madeleines on a white plate

2018 baking goal = let’s step outside our comfort zone.

Equipped with determination, I studied and tested and retested and retested some more until I figured out the big question that is madeleines. While their fancy appearance and classy name can be intimidating, these airy teacakes require the most basic ingredients. They aren’t difficult, but they do demand your attention, patience, and precision. And a solid (very detailed) recipe to produce the light texture doesn’t hurt either!


Let’s figure this out first: are madeleines cookies or itsy bitsy cakes? A big debate! They’re a delicate little butter cake that most people refer to as cookies. However you categorize them, madeleines are known for their beautiful and distinct scalloped shell shape and need nothing more than a sprinkle of confectioners’ sugar on top. Though a dunk in dark chocolate is nice too!!

Let’s dive in. This is a lengthy post, but I think it’s important to discuss what works and what doesn’t work so you can truly understand what you’re doing in the kitchen. We’re going to walk through the process together with step-by-step photos, detailed instructions, and then the madeleine recipe is at the bottom of this post. Break out your madeleine pan. We’re doing this!

hand dunking a madeleine into a cup of coffee

Basic Process

In this great big world, there are MANY ways to make madeleines. This is how we’re doing it today, a recipe based off of Julia Child’s. Madeleines start with a sponge-like batter, called a genoise in European baking, and get most of their lift and volume from beaten eggs. The base of our desserts is usually creamed butter and sugar. With madeleines, however, beating the eggs and sugar together is the most crucial and particular step. We’ll beat them for 8 minutes to really whip in enough air. We’ll add a little flavoring to the madeleine batter: lemon zest and a little vanilla extract, both optional. Then in a separate bowl, we’ll toss a little flour, baking powder, and salt together. We will delicately fold the flour mixture into the beaten egg mixture. Why emphasis on the delicate? We don’t want to deflate the eggs we just beat, do we?? Finally, we’ll mix in some melted butter. So as not to deflate the airy batter with a whole mess of heavy melted butter, mix *some* of the madeleine batter into the melted butter, then add it all into the madeleine batter for final mixing. If that confused you, step pictures are coming. The melted butter gives mads their classic taste, as well as a lovely shiny appearance when they finish up in the oven. If you’re feeling confident, go ahead and brown the butter. Yum!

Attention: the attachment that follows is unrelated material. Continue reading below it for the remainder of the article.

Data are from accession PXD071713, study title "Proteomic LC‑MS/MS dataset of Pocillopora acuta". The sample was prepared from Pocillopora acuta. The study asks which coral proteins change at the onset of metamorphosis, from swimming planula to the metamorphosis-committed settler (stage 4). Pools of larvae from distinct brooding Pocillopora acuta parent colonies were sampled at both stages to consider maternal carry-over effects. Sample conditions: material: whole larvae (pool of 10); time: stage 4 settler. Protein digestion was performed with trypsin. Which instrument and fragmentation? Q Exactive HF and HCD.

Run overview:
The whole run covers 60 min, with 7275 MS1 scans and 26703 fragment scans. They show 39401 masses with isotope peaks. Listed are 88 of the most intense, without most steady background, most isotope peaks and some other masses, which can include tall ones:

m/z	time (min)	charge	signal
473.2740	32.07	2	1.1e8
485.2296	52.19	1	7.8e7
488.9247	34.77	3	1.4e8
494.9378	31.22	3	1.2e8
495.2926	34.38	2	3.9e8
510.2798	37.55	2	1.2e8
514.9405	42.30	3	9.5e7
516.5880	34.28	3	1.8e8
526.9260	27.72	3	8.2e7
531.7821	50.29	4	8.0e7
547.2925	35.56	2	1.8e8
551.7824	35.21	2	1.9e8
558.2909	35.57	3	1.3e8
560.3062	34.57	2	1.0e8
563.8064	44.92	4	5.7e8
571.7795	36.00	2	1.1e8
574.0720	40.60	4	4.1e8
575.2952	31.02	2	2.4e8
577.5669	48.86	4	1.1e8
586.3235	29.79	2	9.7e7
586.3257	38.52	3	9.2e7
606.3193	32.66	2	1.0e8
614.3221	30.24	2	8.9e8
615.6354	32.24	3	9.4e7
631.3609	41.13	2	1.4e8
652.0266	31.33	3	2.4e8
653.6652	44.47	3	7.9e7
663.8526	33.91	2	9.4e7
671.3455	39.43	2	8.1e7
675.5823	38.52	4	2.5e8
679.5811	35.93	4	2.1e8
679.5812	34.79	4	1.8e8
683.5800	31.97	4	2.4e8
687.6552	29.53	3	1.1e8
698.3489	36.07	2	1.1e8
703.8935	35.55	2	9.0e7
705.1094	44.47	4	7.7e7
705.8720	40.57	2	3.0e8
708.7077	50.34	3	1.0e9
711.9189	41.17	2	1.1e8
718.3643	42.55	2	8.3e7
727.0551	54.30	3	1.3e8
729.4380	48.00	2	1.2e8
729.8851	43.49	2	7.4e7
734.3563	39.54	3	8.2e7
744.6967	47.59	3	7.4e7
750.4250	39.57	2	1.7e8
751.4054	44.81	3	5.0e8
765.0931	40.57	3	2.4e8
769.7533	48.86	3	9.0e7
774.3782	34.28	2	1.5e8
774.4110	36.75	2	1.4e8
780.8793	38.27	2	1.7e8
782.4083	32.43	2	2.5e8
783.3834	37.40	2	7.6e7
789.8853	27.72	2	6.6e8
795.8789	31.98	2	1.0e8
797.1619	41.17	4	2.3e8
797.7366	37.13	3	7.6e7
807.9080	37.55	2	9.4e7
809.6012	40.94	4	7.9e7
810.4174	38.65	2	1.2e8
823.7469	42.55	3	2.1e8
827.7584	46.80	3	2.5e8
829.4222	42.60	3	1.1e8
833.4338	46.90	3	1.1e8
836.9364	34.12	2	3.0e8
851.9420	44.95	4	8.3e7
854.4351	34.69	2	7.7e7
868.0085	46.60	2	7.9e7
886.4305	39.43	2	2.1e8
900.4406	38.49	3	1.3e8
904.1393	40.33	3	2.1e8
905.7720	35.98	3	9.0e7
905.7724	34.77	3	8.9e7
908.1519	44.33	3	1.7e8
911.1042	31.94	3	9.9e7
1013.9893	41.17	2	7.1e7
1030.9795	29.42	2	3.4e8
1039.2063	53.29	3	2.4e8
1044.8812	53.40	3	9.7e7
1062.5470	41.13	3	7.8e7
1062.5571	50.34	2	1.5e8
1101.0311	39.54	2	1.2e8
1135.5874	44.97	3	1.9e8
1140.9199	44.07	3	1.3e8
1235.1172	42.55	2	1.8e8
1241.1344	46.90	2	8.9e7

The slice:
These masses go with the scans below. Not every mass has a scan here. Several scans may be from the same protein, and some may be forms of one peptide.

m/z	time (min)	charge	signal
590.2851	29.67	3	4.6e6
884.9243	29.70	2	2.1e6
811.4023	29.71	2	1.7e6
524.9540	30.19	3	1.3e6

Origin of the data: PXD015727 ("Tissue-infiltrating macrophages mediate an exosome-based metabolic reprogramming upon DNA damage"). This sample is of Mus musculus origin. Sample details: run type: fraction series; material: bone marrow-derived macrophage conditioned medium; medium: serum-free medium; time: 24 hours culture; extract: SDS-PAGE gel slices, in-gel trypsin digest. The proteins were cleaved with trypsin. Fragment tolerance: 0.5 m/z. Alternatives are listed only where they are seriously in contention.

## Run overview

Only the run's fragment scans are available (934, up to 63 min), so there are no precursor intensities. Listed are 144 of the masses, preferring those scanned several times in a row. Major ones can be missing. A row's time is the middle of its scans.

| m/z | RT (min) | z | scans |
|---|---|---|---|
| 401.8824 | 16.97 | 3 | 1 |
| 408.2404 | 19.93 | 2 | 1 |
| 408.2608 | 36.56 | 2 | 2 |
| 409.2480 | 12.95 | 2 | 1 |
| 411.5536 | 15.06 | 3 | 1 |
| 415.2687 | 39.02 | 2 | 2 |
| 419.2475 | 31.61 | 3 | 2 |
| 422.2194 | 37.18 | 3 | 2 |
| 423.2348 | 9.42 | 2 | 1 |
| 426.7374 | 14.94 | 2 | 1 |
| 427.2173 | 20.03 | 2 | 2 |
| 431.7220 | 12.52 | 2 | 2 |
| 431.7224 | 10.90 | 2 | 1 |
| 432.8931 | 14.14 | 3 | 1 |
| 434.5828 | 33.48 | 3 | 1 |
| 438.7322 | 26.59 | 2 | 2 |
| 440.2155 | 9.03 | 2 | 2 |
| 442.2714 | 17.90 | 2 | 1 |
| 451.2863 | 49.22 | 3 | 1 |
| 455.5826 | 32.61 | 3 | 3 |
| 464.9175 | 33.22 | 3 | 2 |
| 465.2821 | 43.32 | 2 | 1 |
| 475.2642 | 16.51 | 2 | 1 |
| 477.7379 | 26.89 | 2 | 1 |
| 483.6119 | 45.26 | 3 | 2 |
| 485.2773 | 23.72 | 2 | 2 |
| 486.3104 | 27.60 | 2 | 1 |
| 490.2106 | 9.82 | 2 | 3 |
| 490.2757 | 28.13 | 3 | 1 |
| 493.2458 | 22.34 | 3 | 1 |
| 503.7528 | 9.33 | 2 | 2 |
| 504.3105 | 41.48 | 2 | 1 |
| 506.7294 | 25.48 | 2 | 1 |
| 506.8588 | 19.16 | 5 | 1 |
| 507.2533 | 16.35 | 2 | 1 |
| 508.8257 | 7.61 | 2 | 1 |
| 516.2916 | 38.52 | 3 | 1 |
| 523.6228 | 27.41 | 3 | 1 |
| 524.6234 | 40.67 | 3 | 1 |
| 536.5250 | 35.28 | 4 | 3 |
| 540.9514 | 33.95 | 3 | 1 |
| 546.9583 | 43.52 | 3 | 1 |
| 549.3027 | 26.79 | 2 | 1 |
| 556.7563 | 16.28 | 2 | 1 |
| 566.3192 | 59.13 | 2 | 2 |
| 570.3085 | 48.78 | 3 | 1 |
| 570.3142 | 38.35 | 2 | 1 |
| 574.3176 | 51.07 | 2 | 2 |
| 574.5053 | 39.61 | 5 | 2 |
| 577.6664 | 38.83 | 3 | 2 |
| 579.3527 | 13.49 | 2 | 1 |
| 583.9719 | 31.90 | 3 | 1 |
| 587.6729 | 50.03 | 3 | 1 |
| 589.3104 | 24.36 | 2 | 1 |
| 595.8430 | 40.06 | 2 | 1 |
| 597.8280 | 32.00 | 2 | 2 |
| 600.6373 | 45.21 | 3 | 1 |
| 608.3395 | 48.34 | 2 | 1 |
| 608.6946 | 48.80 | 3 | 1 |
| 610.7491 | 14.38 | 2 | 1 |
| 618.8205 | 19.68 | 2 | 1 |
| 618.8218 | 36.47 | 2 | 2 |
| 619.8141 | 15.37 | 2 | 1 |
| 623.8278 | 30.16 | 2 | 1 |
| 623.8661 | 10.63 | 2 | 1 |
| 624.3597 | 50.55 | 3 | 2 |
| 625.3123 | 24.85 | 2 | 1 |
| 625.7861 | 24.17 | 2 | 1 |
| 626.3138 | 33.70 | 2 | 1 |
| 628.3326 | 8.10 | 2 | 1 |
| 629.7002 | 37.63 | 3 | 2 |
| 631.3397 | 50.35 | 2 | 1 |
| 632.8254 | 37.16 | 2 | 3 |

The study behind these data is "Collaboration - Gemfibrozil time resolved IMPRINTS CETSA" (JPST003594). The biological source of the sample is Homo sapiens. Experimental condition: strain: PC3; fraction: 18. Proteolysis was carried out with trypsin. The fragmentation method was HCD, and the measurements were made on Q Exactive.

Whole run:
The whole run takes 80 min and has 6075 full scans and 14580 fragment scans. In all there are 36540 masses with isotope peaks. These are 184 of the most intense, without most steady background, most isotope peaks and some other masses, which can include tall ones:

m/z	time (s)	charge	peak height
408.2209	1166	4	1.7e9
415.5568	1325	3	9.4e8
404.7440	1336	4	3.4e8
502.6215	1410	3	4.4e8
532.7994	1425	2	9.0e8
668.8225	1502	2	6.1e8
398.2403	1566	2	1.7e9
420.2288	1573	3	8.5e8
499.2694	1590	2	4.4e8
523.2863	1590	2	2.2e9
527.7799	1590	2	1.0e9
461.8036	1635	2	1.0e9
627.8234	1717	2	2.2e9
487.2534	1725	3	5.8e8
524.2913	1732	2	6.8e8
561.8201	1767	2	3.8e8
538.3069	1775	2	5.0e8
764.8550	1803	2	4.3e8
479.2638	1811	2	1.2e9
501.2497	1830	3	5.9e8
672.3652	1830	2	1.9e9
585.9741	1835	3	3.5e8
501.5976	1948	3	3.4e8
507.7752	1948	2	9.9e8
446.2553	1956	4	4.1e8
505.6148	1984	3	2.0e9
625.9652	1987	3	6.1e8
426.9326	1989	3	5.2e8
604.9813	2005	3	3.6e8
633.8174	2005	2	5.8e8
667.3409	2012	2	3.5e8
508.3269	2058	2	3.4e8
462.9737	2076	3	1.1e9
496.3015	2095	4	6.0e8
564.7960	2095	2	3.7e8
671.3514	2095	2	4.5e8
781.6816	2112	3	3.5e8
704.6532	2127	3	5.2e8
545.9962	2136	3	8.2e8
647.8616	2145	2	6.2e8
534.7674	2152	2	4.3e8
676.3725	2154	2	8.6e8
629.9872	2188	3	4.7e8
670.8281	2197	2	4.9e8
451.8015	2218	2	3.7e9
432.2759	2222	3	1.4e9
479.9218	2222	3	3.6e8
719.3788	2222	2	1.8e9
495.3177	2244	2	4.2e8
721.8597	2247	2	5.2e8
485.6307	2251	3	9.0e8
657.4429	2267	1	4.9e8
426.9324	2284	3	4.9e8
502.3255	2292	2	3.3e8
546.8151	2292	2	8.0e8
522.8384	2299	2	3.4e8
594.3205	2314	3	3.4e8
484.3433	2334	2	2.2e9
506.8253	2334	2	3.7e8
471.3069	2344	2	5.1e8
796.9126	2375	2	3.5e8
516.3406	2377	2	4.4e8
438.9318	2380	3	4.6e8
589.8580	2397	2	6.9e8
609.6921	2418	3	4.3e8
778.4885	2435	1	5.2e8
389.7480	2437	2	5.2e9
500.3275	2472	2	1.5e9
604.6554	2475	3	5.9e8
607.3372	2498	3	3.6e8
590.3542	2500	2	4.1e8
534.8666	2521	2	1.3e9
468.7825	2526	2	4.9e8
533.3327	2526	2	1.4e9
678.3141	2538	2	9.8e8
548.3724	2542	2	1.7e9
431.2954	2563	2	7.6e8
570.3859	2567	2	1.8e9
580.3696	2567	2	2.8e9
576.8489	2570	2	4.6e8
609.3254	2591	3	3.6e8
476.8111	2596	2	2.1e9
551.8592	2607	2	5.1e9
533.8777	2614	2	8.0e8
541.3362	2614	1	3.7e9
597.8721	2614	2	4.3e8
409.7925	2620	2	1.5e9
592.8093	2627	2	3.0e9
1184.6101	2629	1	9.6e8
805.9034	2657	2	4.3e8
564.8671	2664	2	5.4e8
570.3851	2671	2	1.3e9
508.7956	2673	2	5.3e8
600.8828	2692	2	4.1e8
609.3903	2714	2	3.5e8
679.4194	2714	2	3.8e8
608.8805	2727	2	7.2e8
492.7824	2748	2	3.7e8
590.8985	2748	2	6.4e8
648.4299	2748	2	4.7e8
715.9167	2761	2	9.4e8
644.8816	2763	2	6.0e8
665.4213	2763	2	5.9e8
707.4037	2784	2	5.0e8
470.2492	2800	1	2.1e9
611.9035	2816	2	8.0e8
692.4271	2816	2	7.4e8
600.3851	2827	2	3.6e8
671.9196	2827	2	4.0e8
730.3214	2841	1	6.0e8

We’ll spoon the batter into a madeleine pan. And that’s the catch! You need a specific pan. I know what you’re thinking. Is it really worth buying a new pan for just 1 type of recipe? Yes. If you’re into mads, it’s worth the $12. Here’s the pan I own and highly recommend along with the 1000+ other people on Amazon!!

Can I bake madeleines in another pan? Sure! A mini muffin pan works, but the texture of the little cakes will be different. I found that you really need the scallop pan to produce the iconic crisp edges.